Net Neutrality Saga Continues

Ofcom set to review UK’s Net neutrality laws in 2021

Ofcom recently confirmed that it will review the UK’s current Net neutrality laws over the course of 2021. As part of that process, the telecommunication regulator will be free to create a new framework following the UK’s split from the EU.

A post-Brexit assessment is a good opportunity for Ofcom to amend laws so that they meet the needs of UK, rather than EU, consumers. But the change in the UK’s status was probably not the main reason for the watchdog’s plans. Ofcom’s decision came less than a week after a blog post by Marc Allera, in which the CEO of BT’s consumer brands said that the current Net neutrality arrangements are detrimental to network operators.

But what is Net neutrality? The term, also known as open Internet, is used to describe the principles of fair online usage. Proponents argue that it gives power to Internet users, as they have ultimate control over what they can see and do online. The approach allows them to access all legal online content equally and freely without the interference of Internet service providers (ISPs).

By law, ISPs must treat all network traffic equally. This means they can’t block access, throttle certain sorts of traffic or manage traffic for commercial advantage. They can take reasonable measures to ensure the smooth running of their networks and can only block sites and use throttling in emergency situations. Chile was the first country in the world to add Net neutrality laws into its legislation in June 2010, followed by the Netherlands two years later.

Over the following decade, Internet usage has skyrocketed, thanks to innovations in banking and finance, online shopping, home entertainment and of course, social networking. According to Mr Allera, the most popular services on EE’s 5G network are YouTube, Facebook, Netflix and Instagram. During the lockdown, these were some of the public’s favourite services, driving 60% to 70% of traffic on the operator’s fixed-line and mobile networks.

This is where the problem lies, because 10 years on, there are concerns that the current Net neutrality rules are biased against ISPs and network operators, and that they don’t take into account the huge investment needed to enable networks to accommodate today’s Internet traffic. Since the first lockdown, many ISPs have reported a surge in online traffic as Britons spent most of their time at home. Although lockdown is only a temporary measure, Mr Allera mentioned that Amazon Prime’s livestreaming of Premier League football over the Christmas period set a record traffic peak of 21 Tbps.

Network providers are under constant pressure to provide more data at faster speeds. But data traffic management, network upgrades and further network expansion all cost money. And when you throw in heavy regulation it becomes clear why many network operators feel they’re getting a raw deal.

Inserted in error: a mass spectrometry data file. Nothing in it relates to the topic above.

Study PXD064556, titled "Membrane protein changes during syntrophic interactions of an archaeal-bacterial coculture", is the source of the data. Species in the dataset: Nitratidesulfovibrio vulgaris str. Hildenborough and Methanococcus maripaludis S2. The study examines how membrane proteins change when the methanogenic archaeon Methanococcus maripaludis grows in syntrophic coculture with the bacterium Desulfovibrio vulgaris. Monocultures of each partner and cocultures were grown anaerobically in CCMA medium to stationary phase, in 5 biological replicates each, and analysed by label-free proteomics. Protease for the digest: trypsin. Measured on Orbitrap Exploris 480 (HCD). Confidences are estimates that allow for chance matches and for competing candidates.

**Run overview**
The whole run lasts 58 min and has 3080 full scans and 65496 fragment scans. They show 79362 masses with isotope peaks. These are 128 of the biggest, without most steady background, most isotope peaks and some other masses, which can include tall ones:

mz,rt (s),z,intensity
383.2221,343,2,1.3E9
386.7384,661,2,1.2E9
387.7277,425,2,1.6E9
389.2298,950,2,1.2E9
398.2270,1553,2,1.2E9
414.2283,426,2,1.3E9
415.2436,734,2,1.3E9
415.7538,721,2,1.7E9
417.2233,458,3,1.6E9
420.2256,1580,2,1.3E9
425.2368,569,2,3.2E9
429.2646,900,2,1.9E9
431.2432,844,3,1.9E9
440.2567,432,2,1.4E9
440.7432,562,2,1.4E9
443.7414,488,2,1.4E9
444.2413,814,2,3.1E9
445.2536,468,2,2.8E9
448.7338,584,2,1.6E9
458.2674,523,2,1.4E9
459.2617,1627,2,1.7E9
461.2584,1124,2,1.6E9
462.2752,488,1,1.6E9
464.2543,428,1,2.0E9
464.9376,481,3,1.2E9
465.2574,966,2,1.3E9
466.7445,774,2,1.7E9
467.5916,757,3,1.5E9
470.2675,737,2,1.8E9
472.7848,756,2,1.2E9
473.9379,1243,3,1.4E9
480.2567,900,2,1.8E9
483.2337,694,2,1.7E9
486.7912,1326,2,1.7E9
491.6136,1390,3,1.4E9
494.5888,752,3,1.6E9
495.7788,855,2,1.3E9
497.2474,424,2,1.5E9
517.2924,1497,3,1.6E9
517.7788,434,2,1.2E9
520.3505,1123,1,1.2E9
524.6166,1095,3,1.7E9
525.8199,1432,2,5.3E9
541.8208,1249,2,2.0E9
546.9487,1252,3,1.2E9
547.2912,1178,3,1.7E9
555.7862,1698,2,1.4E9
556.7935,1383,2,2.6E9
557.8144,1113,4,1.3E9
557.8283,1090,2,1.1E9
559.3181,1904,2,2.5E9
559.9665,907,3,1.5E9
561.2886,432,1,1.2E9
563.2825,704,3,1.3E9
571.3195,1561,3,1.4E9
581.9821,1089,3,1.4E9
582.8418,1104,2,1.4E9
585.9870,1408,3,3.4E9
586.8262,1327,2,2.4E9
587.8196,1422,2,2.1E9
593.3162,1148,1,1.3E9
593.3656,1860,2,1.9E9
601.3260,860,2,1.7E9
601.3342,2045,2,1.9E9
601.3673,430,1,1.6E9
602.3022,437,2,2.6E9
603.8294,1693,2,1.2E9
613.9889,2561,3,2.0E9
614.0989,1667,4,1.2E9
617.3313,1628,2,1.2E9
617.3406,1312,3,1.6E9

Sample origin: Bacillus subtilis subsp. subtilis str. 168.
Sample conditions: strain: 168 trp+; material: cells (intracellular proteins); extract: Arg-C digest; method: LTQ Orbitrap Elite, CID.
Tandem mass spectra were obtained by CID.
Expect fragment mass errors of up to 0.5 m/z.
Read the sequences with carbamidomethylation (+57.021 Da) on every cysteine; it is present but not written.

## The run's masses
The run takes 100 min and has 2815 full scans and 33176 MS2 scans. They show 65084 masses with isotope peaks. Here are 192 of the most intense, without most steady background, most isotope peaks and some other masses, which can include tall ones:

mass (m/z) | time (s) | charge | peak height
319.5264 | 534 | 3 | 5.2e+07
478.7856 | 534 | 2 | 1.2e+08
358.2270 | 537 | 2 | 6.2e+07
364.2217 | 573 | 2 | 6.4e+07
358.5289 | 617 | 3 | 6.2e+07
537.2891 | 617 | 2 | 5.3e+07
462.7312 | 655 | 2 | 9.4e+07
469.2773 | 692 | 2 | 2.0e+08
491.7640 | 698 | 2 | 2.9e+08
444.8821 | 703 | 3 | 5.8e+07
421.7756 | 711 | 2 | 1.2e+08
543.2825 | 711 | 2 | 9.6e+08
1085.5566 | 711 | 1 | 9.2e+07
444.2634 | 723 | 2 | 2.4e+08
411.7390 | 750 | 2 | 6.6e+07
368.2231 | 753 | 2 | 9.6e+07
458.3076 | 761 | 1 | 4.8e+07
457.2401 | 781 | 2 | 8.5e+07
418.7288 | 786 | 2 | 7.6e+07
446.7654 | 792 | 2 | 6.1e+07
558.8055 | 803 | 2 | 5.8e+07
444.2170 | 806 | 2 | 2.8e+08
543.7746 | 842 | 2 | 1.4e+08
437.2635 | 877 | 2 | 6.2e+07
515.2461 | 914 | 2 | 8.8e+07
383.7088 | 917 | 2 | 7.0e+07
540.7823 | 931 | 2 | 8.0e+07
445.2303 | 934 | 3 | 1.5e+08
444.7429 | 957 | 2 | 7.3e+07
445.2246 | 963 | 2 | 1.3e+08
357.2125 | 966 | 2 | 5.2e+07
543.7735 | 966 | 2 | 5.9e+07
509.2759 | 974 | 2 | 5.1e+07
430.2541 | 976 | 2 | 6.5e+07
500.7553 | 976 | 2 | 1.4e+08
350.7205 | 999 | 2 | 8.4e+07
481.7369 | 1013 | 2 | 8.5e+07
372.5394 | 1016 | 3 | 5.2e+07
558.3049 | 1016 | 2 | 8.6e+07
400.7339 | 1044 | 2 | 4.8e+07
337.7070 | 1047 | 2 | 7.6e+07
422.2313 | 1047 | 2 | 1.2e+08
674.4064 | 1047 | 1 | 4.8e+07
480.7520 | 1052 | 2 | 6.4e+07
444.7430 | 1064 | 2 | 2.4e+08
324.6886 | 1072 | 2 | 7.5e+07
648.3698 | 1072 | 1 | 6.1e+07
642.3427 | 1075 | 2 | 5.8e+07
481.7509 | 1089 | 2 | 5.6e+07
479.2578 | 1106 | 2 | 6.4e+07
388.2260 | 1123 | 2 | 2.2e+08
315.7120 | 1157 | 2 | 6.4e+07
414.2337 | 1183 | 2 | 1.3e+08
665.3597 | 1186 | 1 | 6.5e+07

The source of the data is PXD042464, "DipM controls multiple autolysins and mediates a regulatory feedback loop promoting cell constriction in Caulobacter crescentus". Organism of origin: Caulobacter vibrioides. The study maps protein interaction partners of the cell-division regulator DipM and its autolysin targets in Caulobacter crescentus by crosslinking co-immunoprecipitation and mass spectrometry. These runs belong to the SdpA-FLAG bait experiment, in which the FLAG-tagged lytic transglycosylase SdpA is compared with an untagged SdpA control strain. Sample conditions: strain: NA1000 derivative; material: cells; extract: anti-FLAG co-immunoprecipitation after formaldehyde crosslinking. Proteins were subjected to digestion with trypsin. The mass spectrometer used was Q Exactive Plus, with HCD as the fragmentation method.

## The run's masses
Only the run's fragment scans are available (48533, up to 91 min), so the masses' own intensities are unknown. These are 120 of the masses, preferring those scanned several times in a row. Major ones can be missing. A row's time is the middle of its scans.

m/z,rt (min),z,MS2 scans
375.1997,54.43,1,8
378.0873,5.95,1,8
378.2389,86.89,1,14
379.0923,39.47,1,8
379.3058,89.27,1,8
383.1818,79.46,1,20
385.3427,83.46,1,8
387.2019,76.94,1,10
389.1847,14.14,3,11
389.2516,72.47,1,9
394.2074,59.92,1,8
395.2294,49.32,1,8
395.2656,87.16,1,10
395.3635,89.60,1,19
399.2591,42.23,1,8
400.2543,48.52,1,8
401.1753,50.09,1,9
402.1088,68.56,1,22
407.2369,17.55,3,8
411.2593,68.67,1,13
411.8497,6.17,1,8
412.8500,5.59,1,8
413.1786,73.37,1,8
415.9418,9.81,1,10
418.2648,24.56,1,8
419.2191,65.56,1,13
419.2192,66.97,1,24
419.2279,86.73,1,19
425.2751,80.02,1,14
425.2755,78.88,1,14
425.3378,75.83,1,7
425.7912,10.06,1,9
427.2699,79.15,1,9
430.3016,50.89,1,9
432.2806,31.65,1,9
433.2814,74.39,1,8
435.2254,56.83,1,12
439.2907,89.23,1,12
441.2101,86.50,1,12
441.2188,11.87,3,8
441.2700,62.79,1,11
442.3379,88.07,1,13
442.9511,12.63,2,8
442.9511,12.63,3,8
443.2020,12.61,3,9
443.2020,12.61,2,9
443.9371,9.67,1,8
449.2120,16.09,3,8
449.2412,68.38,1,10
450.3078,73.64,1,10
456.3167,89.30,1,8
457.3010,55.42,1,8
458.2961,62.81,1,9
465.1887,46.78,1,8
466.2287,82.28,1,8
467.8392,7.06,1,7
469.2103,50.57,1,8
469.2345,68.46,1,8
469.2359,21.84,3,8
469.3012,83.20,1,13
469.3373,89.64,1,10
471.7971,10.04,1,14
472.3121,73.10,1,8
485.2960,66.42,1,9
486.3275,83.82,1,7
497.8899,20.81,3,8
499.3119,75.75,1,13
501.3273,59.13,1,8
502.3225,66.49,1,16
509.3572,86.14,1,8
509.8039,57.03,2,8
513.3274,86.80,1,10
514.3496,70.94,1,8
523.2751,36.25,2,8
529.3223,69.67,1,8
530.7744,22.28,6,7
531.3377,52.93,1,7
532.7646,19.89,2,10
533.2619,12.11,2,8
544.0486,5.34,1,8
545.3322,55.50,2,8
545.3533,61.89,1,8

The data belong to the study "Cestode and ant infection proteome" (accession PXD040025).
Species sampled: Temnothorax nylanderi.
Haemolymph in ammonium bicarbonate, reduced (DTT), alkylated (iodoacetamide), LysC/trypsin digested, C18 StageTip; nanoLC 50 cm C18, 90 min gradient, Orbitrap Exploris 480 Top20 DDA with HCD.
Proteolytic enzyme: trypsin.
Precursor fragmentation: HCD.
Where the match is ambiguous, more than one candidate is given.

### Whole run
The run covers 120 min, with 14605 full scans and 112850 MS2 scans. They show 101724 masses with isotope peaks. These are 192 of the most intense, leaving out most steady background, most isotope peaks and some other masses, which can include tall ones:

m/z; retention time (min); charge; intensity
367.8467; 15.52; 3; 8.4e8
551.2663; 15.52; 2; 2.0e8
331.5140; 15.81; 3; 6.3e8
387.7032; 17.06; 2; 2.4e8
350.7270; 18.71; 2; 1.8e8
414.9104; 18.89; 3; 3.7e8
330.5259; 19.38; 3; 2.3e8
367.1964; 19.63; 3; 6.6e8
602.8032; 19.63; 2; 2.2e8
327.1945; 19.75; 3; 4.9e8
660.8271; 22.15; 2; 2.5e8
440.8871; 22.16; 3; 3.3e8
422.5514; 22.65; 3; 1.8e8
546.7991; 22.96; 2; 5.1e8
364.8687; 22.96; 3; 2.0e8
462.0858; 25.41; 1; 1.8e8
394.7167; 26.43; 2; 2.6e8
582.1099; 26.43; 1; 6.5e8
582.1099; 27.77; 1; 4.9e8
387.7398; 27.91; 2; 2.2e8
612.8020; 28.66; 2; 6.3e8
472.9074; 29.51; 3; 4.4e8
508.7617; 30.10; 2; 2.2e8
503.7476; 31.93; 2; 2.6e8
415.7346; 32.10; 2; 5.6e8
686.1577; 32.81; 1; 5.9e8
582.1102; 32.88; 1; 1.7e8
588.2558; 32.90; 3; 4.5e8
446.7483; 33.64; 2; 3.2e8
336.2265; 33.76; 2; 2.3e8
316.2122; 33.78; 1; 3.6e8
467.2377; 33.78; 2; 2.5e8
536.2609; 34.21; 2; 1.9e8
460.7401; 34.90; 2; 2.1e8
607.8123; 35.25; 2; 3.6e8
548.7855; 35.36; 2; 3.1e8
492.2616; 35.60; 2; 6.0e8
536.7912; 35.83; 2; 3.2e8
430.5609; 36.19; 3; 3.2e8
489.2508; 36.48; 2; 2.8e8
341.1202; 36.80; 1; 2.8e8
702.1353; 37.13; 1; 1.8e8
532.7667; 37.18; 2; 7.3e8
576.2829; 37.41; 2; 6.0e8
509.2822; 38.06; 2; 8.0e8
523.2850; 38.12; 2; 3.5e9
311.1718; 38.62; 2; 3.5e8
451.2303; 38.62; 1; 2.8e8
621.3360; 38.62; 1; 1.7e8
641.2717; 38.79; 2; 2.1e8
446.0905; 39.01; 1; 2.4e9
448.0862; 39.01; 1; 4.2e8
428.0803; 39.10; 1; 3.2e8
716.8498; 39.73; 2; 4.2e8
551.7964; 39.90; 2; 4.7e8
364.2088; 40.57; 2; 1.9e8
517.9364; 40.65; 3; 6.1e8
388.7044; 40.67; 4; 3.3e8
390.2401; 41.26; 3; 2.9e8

There’s an argument that Net neutrality laws prevent network operators from being able to earn appropriate revenue for the service they provide. In his post, Mr Allera said that network access isn’t equal, and he’s right. The practice of zero-rating apps, allowing people to access an online service without being charged for the data used, is an example of this. Although this is implemented by ISPs, it shows that there’s some level of inequality in accessing certain websites, even with the existence of Net neutrality rules.

Don’t get me wrong: network operators earn billions of pounds in revenue even in the current climate, and the principles behind Net neutrality are sound. If we start to prioritize specific websites over others, we risk creating a two-tier Internet service that favours the bigger players and inhibits the growth of smaller ones. This could prevent the growth, innovation and aspiration of smaller companies.

Any review to the laws doesn’t necessarily mean that the rights of users are at risk. But it does mean that the laws governing fair access could be updated so they’re more in line with modern Internet usage. At our Predictions event in October 2020, Mr Allera said that customers are using 50% more data every year and yet they expect the price to stay the same. He noted that if people were using 50% more gas or electricity, they’d expect to pay more (see Predictions Week Video Highlights: Marc Allera, BT).

That’s a fair comparison, but I can’t help but wonder if ISPs are partly to blame. They’ve gone to great lengths to keep their prices low in a bid to gain market share. As a result, many UK customers have an ingrained expectation that the cost of Internet services will not, and should not, increase.

If the pandemic has taught consumers anything, it’s just how important Internet access is. It’s been a lifeline in troubled times, so maybe it’s time we paid what it’s truly worth.